For about 5 months before the pandemic, a drug user group that my organization supports was exploring whether or not they needed a full-time coordinator. With me and a cohort of 3 practicum students, we were moving a lot of things forward, but when the pandemic hit, the practicum students became unavailable and I was inundated with navigating COVID adaptations to all of our programs. We needed a coordinator.
The problem was that we usually did our interviews with members of the drug user group comprising the hiring committee. We were not able to gather, and all the places where the numerous folks who were unhoused typically charged their smart phones (when they weren't being stolen or broken or whatever) were closed down (mostly fast food places and coffeehouses).
We had a good stock of applicants, and, through an on-line interview process (which most people weren't able to join, even though I recorded everything and made links available, as well as sent text summaries) we winnowed things down to two finalists. Both (like me) had lived experience of substance use and homelessness, but one had been on the streets for decades and had also spent time incarcerated. She represented a broader and deeper spectrum of experiences than I or the other applicant had (both of us having got mostly untangled in our 20s).
Like me when I first encountered a drug user group, the applicant with the broader experience was "in recovery" in 12-step groups. This presented some potential challenges, but also some potential opportunities.
The challenge, I knew (because I had previously embodied it), was that the view of "harm reduction" from the "recovery" perspective was that the purpose of harm reduction was to keep people alive long enough so that they could find recovery. Whereas, from the perspective of a drug user group, the purpose of harm reduction is... as the name says... simply to reduce exposure to harm. Whether or not you go on to "find recovery" is irrelevant.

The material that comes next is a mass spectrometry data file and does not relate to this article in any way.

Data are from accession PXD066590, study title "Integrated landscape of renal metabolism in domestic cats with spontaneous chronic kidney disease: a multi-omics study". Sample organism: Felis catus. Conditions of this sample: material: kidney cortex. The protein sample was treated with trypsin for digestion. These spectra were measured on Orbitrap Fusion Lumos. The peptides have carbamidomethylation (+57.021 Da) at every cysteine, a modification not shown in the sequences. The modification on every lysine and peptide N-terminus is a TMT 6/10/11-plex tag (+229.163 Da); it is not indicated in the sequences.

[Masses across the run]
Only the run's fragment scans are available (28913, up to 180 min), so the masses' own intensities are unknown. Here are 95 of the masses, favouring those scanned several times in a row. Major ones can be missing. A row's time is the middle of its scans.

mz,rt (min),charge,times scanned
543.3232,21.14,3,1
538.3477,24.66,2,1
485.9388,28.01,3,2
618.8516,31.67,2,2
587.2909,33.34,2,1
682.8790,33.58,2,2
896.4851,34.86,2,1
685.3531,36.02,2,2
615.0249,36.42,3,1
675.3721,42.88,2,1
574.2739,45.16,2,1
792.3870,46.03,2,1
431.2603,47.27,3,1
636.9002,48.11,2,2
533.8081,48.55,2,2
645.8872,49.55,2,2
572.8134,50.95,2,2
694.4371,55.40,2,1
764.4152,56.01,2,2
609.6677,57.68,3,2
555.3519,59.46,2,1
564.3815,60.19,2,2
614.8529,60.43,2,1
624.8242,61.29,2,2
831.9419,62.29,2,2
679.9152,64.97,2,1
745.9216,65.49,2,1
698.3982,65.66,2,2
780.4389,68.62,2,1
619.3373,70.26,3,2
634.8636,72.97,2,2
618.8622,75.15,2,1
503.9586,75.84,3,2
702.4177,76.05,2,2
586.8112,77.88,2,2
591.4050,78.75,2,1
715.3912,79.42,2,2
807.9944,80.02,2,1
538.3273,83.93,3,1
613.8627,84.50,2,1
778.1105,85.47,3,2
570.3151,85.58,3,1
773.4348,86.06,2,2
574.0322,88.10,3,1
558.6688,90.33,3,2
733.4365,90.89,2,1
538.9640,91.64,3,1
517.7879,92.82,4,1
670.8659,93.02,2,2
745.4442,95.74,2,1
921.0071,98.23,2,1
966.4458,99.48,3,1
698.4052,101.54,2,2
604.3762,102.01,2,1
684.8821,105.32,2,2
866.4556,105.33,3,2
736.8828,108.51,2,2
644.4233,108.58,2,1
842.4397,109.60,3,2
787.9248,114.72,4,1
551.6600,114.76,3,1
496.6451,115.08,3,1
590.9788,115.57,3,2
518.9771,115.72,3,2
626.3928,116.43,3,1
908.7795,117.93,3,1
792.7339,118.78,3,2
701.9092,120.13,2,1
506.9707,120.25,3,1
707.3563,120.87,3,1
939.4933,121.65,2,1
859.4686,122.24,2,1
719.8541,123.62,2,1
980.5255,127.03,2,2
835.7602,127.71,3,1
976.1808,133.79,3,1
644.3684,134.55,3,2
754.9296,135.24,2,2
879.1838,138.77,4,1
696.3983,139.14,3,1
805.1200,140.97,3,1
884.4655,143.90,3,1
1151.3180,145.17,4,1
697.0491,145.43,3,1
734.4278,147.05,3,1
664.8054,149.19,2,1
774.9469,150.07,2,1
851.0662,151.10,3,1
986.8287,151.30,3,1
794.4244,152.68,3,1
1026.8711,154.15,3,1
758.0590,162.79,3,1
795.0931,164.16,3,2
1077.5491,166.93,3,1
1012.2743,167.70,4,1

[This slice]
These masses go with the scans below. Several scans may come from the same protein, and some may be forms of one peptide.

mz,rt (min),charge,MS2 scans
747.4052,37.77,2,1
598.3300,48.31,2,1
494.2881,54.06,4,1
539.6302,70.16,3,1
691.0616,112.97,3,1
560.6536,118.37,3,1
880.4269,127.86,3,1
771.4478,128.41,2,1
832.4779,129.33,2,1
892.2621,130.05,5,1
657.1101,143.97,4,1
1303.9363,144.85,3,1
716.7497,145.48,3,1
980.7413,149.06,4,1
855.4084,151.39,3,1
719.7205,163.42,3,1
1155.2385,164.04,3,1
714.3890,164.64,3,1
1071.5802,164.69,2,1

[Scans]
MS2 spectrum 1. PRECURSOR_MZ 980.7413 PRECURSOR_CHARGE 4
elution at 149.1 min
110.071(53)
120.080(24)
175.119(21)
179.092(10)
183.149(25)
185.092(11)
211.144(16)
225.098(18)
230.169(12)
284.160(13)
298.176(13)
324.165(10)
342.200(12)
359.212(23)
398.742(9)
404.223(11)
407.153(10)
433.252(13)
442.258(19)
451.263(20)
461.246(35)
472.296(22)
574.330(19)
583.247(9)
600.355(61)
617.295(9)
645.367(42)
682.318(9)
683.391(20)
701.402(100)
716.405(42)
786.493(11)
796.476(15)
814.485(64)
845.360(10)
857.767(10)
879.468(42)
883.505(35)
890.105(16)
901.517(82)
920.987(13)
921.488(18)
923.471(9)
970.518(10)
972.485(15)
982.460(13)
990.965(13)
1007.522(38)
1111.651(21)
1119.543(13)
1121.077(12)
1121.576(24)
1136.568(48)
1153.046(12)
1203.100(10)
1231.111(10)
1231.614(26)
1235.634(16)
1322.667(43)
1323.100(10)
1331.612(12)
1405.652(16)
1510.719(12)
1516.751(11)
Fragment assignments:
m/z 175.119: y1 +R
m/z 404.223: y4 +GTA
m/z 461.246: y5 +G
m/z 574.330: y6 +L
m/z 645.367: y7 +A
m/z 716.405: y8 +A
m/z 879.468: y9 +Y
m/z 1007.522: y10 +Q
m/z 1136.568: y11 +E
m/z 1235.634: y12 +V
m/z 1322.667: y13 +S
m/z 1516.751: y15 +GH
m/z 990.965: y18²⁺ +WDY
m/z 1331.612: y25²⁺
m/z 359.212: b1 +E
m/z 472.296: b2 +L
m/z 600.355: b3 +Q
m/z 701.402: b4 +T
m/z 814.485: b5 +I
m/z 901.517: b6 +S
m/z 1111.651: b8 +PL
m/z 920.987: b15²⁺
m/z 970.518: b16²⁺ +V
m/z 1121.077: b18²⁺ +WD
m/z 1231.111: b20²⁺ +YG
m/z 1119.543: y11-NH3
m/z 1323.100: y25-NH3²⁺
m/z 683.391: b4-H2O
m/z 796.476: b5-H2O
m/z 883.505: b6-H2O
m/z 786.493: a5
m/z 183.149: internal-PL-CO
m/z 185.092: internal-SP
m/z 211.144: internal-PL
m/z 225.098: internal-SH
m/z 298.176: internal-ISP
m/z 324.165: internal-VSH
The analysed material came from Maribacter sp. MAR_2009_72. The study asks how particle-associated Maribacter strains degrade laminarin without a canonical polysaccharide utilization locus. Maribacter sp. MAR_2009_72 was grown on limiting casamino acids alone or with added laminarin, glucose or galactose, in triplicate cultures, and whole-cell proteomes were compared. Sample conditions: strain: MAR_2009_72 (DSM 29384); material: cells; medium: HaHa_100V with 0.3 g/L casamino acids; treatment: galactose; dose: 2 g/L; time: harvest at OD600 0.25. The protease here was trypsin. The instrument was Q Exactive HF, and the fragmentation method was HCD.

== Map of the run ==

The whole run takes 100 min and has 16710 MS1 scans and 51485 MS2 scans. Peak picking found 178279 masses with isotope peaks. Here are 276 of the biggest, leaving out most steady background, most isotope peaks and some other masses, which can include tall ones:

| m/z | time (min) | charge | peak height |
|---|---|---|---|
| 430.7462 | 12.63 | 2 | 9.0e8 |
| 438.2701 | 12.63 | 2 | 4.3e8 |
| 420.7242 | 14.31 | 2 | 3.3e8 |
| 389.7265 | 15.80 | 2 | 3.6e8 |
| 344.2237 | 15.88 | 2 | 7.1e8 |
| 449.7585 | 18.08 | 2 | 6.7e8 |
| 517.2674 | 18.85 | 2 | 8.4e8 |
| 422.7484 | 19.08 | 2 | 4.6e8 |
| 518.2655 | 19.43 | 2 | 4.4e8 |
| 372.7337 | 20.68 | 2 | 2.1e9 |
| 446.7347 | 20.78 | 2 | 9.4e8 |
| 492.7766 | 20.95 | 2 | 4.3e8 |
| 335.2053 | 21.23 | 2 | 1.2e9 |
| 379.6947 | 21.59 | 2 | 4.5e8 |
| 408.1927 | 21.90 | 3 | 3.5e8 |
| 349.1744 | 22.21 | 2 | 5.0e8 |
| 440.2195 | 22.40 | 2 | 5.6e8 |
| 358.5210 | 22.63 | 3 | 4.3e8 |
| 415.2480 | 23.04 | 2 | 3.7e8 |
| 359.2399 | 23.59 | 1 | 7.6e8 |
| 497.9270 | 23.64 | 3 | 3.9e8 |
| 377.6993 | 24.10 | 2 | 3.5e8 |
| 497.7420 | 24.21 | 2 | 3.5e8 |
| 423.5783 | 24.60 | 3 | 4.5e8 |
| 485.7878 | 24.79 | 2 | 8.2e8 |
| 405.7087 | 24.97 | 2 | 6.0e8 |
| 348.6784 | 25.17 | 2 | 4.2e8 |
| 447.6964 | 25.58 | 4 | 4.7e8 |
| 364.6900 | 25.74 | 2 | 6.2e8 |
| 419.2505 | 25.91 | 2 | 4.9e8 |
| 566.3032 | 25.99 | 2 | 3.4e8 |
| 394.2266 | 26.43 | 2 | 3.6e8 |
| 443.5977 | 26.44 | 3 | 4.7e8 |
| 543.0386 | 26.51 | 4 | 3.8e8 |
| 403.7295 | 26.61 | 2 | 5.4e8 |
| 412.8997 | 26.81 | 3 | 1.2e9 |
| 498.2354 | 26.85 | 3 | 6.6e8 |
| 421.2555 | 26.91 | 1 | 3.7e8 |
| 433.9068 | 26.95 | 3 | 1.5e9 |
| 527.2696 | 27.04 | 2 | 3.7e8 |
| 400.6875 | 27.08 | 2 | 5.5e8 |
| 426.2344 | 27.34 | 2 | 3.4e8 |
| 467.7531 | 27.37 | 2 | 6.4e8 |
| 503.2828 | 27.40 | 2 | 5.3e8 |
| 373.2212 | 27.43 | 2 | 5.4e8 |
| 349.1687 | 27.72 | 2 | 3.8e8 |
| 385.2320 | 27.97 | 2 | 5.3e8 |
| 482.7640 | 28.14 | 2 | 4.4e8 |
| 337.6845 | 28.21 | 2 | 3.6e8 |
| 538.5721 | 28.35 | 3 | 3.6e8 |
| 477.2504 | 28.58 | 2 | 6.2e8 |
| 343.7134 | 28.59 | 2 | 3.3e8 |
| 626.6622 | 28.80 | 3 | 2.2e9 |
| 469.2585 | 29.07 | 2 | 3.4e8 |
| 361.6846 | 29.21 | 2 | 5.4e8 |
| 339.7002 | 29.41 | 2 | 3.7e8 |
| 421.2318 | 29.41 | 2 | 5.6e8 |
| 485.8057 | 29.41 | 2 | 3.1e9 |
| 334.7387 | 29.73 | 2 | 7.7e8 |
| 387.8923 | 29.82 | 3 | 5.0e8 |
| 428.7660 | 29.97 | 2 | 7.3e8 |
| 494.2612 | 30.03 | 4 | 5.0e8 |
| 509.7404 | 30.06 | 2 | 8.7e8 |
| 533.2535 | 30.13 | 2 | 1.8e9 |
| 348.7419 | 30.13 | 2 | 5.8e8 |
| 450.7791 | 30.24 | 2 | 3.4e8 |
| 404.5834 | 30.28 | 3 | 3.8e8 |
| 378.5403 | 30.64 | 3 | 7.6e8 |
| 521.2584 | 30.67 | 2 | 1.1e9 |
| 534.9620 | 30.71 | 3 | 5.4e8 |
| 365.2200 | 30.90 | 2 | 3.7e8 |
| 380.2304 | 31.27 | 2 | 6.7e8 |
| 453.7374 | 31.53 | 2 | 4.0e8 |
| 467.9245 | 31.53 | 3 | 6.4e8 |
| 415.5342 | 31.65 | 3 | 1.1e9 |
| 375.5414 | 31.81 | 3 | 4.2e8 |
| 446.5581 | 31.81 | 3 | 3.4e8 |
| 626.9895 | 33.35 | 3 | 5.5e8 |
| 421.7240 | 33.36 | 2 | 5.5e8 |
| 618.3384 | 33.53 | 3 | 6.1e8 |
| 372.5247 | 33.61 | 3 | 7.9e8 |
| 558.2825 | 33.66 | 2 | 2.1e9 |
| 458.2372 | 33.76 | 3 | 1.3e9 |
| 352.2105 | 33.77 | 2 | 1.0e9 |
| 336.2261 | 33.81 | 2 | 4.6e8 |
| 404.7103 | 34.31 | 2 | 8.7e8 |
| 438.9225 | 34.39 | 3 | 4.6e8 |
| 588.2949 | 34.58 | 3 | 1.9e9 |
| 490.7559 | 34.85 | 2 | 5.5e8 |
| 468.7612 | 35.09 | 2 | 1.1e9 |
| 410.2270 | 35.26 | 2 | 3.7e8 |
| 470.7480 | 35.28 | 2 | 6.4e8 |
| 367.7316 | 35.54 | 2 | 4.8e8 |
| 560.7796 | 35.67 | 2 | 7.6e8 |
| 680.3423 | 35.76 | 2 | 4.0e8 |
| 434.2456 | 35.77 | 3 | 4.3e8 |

The opportunity, from my perspective, was that this rift between the recovery and drug user communities tended to show up a lot as lateral violence... splintering and distracting what might otherwise be a stronger movement with shared goals of healthier outcomes for people who have gotten their life challenges tangled up with substance use.
We (though it's pretty hard to call it a group decision) decided to take a risk on the person with broader lived experience, on a hope that we might start to develop more of a basis for collaboration than competition between the two communities.
The gamble didn't pay off. The specific wing of the 12-step community that this person came from wore shirts and hats (and now face masks) that sported the statements "I am evidence" or "The lie is dead, we do recover." The implication similar (but more covert) to the sayings I was used to when I transitioned out of 12-step about a decade earlier: "If I can recover, anyone can" or the chants at the end of meetings of: "It works if you work it," to which some people added, "So work it or die."
The drug user group's credo was "Meet people where they are." This branch of 12-step programs added, "But don't leave them there."
Feeling she was on a life or death errand ("Work it or die"), her approach was a moral campaign, devoid of any shades of grey inherent to an ethical approach (when two morals collide: e.g. saving lives, and saving quality of life). She thought she was doing no one any favour when she "co-signed their bullshit" (the contention that they may not be able to "recover"... now, or maybe ever).
I had promised the drug user group that my organization (and I) would not interfere in their affairs. Though I had largely (though not intentionally) made the hiring decision, now that we were able to meet again, they were going to be in charge of whether or not the person continued their employment.
I thought they were going to be able to make this decision quickly. They didn't. I was losing sleep seeing all the macrocosmic lateral violence play out in our little microcosm.
I produced this music to play over and over on my bluetooth sleep headset... to distract my perseverating mind.